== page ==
I was really involved in my Jewish youth group and community in high school but never really felt like I connected with people on Israel/Palestine politics. My sophomore year of college I got to spend a month in Israel/Palestine where I had a radical awakening when I realized there was an entire discourse that I was not exposed to as an American or as a Jew, and that being Jewish did not have to mean being Zionist. After a long personal journey I felt it important to continue the fight for Palestinian freedom and against the Israeli occupation within the Jewish community, which led me to Jewish Voice for Peace.
This past summer I was a fellow for Jewish Voice for Peace in Durham (a radical Jewish group that does Palestinian solidarity work). JVP hosted a national membership conference in Chicago this past weekend and I had the opportunity to attend. It was intellectually stimulating, emotionally rejuvenating and spiritually engaging. It felt like a marker of a turning point in my life, especially in my religious identity and my activist passions. I was utterly shocked by the fact that there were so many other Jewish folks out there who are unapologetically anti-Zionist while still remaining true to their personal Jewish values. I am someone who strongly identifies as Jewish while simultaneously not supporting Israel, and I have lost almost all of my Jewish community because of these ideas. I was able to start rebuilding a new Jewish community this summer when working with JVP with a few people who aligned with my values, but this weekend gave me faith that there are actually large groups of people out there who are doing this work from a Jewish place.
To me there is a lot of hypocrisy in the American Liberal Jewish communities (and this is something that I have thought a lot about, grappled with extensively). To me, my Jewish values enforce my internal compass for social justice and my support for the Palestinian people. Similar to what Margaret Wertheim said in her interview “I feel that my mother’s Catholicism has been one of the greatest and deepest influences on everything I do — basically believing that we all have a moral mission on Earth to try to make things better for people less fortunate than ourselves. And although I’m by no means a practicing Catholic anymore, I believe that Catholicism — that in some sense, in my heart, I will always be a Catholic because of that social justice issue that I got from my mom.” I still identify with Judaism but I can agree with that the values I feel as if I have gained from Judaism have not helped other Jews reach the same conclusions.
Dr. Wilczek and Ms. Tippett talk about Niels Bohr’s notion of complementarity, that two conflicting things can both be true at the same time. I think about this a lot, especially in the context of the Jewish place in the Israel/Palestine conflict. They discuss: “But, almost, to that give-and-take, that seeming conflict — which, in fact, was as much collegial as it was conflicted — you have such an interesting way of talking about complementarity that I feel is evocative in human terms as well as scientific terms. One of the things you say is that “in ordinary reality and ordinary time and space, the opposite of a truth is a falsehood.” But, you say, “Deep propositions have a meaning that goes beyond their surface.” This is so interesting. “You can recognize a deep truth by the feature that its opposite is also a deep truth.””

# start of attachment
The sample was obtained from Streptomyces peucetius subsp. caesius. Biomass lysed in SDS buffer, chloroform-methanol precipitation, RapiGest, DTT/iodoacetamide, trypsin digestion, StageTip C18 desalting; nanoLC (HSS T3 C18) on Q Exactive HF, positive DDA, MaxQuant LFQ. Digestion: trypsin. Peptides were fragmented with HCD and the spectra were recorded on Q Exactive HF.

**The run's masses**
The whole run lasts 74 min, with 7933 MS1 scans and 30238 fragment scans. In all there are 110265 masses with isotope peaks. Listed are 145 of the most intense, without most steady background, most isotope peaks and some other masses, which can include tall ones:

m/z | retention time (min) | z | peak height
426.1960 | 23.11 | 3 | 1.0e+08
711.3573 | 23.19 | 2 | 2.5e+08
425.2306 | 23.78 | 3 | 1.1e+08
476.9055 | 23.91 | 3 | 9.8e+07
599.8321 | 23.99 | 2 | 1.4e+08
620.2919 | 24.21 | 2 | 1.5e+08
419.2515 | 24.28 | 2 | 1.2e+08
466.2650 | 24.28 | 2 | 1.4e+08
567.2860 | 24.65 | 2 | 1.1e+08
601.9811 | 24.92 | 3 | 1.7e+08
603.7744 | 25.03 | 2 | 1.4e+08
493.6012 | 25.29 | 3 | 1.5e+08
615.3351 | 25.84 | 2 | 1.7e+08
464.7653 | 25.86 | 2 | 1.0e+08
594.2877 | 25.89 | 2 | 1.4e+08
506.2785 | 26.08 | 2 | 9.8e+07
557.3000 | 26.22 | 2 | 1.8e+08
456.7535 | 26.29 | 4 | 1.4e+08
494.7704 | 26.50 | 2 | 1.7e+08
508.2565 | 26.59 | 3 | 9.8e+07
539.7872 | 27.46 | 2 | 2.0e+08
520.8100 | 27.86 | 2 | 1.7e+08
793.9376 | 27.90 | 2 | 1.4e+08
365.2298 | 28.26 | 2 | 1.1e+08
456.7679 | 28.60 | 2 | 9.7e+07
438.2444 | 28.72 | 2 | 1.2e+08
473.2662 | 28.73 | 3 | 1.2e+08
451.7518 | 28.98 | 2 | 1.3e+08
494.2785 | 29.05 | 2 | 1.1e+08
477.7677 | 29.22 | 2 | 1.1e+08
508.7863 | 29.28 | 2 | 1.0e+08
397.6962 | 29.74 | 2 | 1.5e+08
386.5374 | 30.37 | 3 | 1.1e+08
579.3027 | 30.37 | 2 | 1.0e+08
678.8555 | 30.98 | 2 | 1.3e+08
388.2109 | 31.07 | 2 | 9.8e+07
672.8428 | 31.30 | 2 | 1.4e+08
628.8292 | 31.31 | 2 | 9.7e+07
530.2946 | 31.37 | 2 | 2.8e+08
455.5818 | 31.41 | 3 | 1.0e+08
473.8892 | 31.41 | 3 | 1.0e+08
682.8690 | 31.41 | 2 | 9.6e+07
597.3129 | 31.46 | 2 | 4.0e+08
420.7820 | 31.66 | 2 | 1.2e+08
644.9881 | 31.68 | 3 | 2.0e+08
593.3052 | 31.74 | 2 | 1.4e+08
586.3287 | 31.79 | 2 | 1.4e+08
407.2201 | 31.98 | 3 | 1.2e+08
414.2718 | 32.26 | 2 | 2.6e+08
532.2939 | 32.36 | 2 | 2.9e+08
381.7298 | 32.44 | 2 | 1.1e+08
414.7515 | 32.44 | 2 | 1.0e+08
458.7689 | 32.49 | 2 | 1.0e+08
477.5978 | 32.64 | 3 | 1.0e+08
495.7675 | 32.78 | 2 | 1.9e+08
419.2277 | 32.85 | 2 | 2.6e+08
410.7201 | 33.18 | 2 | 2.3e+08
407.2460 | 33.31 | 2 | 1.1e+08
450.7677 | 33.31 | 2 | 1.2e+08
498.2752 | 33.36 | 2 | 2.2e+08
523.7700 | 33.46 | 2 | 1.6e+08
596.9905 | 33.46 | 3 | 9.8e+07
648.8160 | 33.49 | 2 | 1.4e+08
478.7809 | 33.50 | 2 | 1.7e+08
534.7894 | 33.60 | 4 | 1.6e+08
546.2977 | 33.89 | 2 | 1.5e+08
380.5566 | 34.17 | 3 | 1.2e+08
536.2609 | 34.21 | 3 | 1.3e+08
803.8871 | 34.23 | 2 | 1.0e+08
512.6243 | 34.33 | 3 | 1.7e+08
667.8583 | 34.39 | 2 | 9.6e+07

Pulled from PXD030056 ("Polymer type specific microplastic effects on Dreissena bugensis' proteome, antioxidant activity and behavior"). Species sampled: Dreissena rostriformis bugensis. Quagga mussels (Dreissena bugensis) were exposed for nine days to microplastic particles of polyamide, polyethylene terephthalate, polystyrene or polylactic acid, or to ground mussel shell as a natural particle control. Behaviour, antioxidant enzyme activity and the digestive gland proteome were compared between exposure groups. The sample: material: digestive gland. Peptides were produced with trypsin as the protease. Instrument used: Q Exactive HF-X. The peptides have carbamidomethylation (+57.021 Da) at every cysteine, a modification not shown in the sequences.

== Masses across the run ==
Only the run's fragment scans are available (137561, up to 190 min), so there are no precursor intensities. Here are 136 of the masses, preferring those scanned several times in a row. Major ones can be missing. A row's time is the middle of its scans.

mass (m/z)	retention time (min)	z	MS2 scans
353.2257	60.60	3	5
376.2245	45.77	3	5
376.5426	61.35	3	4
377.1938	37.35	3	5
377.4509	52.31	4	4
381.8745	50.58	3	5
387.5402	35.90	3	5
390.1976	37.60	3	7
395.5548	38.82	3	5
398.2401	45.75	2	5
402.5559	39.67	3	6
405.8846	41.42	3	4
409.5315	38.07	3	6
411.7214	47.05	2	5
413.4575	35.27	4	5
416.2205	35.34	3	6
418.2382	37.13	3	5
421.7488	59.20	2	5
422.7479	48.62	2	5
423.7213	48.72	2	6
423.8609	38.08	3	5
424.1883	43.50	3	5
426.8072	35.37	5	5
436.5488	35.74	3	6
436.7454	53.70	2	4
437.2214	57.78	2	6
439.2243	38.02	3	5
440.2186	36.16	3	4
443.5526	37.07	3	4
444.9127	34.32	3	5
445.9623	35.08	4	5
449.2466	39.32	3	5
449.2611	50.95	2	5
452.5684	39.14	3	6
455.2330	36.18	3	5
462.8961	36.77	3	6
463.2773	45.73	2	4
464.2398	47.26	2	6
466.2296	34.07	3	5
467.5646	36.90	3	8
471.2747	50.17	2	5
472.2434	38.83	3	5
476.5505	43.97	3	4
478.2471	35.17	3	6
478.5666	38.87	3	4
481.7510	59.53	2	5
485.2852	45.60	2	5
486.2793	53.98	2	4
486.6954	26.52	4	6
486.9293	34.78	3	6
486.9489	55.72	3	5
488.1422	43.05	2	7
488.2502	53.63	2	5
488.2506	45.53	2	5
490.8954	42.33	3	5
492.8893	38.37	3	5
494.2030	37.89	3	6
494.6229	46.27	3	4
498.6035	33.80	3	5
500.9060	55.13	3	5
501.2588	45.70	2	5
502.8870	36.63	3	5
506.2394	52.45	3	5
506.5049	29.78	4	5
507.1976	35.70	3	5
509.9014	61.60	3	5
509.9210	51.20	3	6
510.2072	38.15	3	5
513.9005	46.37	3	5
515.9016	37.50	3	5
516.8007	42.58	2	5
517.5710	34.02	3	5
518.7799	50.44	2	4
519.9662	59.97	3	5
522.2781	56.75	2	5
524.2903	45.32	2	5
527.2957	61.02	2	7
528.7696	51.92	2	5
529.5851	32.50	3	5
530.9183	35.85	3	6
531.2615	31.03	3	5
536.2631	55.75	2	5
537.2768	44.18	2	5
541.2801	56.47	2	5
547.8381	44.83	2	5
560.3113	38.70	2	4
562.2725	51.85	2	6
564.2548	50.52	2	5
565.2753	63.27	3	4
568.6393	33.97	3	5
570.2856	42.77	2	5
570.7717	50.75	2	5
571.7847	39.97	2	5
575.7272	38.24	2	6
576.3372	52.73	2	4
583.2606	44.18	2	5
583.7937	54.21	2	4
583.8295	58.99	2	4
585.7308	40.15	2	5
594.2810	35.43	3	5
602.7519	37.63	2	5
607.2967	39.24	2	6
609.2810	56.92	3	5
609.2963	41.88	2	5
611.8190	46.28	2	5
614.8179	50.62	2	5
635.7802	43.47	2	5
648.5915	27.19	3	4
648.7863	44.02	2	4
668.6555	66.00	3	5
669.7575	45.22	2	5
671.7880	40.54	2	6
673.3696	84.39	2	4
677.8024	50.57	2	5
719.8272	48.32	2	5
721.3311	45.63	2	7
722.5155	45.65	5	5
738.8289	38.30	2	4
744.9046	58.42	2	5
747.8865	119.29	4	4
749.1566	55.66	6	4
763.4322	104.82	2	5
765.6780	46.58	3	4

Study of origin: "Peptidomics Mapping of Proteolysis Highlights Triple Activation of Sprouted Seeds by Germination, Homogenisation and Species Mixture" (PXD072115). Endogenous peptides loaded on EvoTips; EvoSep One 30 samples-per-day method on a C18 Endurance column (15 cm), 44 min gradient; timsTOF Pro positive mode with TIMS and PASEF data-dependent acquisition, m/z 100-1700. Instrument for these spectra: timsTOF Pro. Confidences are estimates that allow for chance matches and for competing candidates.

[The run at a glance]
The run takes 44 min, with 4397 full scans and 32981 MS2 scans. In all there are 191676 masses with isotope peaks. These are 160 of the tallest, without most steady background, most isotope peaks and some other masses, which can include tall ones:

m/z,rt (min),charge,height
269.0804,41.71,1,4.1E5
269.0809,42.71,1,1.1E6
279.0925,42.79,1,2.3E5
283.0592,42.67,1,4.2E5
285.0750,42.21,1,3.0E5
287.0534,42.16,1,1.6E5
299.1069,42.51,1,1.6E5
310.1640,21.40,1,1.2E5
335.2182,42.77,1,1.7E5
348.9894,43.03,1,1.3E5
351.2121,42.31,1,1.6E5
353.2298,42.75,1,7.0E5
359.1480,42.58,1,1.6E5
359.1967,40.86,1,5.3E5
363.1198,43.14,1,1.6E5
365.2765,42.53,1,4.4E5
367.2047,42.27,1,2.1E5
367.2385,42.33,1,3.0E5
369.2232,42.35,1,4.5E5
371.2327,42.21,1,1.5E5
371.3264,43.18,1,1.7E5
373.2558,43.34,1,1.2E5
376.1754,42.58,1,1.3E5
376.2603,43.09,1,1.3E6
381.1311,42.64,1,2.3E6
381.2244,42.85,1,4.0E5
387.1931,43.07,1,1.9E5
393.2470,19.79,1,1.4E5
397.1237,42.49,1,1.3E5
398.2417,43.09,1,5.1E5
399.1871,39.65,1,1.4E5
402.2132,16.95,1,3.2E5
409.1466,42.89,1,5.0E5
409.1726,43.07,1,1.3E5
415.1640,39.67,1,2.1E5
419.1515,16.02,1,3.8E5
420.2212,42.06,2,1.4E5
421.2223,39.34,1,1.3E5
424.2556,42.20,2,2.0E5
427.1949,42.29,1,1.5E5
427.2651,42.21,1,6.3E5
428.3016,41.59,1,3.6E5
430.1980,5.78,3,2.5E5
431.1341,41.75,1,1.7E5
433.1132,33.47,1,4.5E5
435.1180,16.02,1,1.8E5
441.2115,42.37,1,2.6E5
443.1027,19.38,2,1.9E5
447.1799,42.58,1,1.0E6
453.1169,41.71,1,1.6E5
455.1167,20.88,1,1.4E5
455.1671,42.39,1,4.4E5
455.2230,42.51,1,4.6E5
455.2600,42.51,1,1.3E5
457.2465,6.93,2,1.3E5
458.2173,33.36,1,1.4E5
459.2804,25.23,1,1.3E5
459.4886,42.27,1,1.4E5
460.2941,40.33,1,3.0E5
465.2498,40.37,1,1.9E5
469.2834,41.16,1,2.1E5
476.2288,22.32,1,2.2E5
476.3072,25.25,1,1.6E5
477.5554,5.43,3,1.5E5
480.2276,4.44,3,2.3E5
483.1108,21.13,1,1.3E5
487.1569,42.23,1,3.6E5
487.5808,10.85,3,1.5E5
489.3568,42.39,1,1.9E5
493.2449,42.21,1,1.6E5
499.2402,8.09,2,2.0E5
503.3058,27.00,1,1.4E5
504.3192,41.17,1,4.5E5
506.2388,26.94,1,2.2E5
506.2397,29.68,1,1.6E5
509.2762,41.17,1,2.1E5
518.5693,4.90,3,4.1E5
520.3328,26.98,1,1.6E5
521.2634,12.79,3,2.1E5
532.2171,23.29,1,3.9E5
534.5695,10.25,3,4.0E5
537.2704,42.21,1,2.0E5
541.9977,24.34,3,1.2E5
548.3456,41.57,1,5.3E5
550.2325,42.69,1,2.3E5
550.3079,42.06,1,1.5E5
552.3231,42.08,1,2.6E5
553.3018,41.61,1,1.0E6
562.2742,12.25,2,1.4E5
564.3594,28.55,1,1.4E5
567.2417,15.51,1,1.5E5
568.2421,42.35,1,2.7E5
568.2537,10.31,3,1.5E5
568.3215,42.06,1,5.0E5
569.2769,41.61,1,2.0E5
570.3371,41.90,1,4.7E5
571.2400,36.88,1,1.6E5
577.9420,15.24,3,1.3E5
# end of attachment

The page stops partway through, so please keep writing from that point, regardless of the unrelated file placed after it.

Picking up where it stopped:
For the my Jewish friends and family that I have grappled with and lost, their Truth is opposite than mine. They see a version of the Truth that I have to be able to respect (while deeply disagreeing) in order to engage in any discussions of justice for Palestine. Dr Wilczek says that “the lesson of complementarity, the idea that you can put yourself in the other person’s shoes, it’s very, very helpful in dealing with the human comedy” while Ms. Tippett replies “Your truth may be true, and my truth is true, and that can just be.” This is crucial to understand when wanting to work in collaboration with Jewish groups while also doing non-Zionist work.
This weekend (for the first time) I was able to recognize that I am not alone in this complex tension of being Jewish as well as anti-Zionist. I heard from some incredible speakers such as Judith Butler, Robin DG Kelly, Fadi Quran, Linda Sansour, Erfat Yerday, Lubnah Shomali, Rachel Gilmer, Arther Goldway, Brant Rosen (who I interviewed for my paper), Chande Prescod-Weinstein and so many more. I was rejuvenated and inspired in my fight against oppressive systems such as Zionism, white supremacy, colonialism and imperialism. And remembered why I want to do what I want to do, and got to share knowledge with so many inspirational people.
Wesley Reid advice’s to us was “don’t be afraid” “follow your dreams but be realistic” and “you’ll find your way.” But the advice I identified with most want the fact that nothing makes Reid more motivated than when someone thinks he can’t do it. While sometimes discouraging, I also agree that when something is more challenging, that makes me want to do it all the more. It’s hard to explain how deeply and personally meaningful this conference was to me is reminding that while some fights are challenging, they are ultimately worthwhile.
Feeling blessed for this opportunity and from UA’s article about new genetic possibilities “The keys to unlocking these potential breakthroughs may lie in centuries-old pieces of information waiting to be discovered. To quote author James Baldwin: “Know from whence you came. If you know whence you came, there are absolutely no limitations to where you can go.”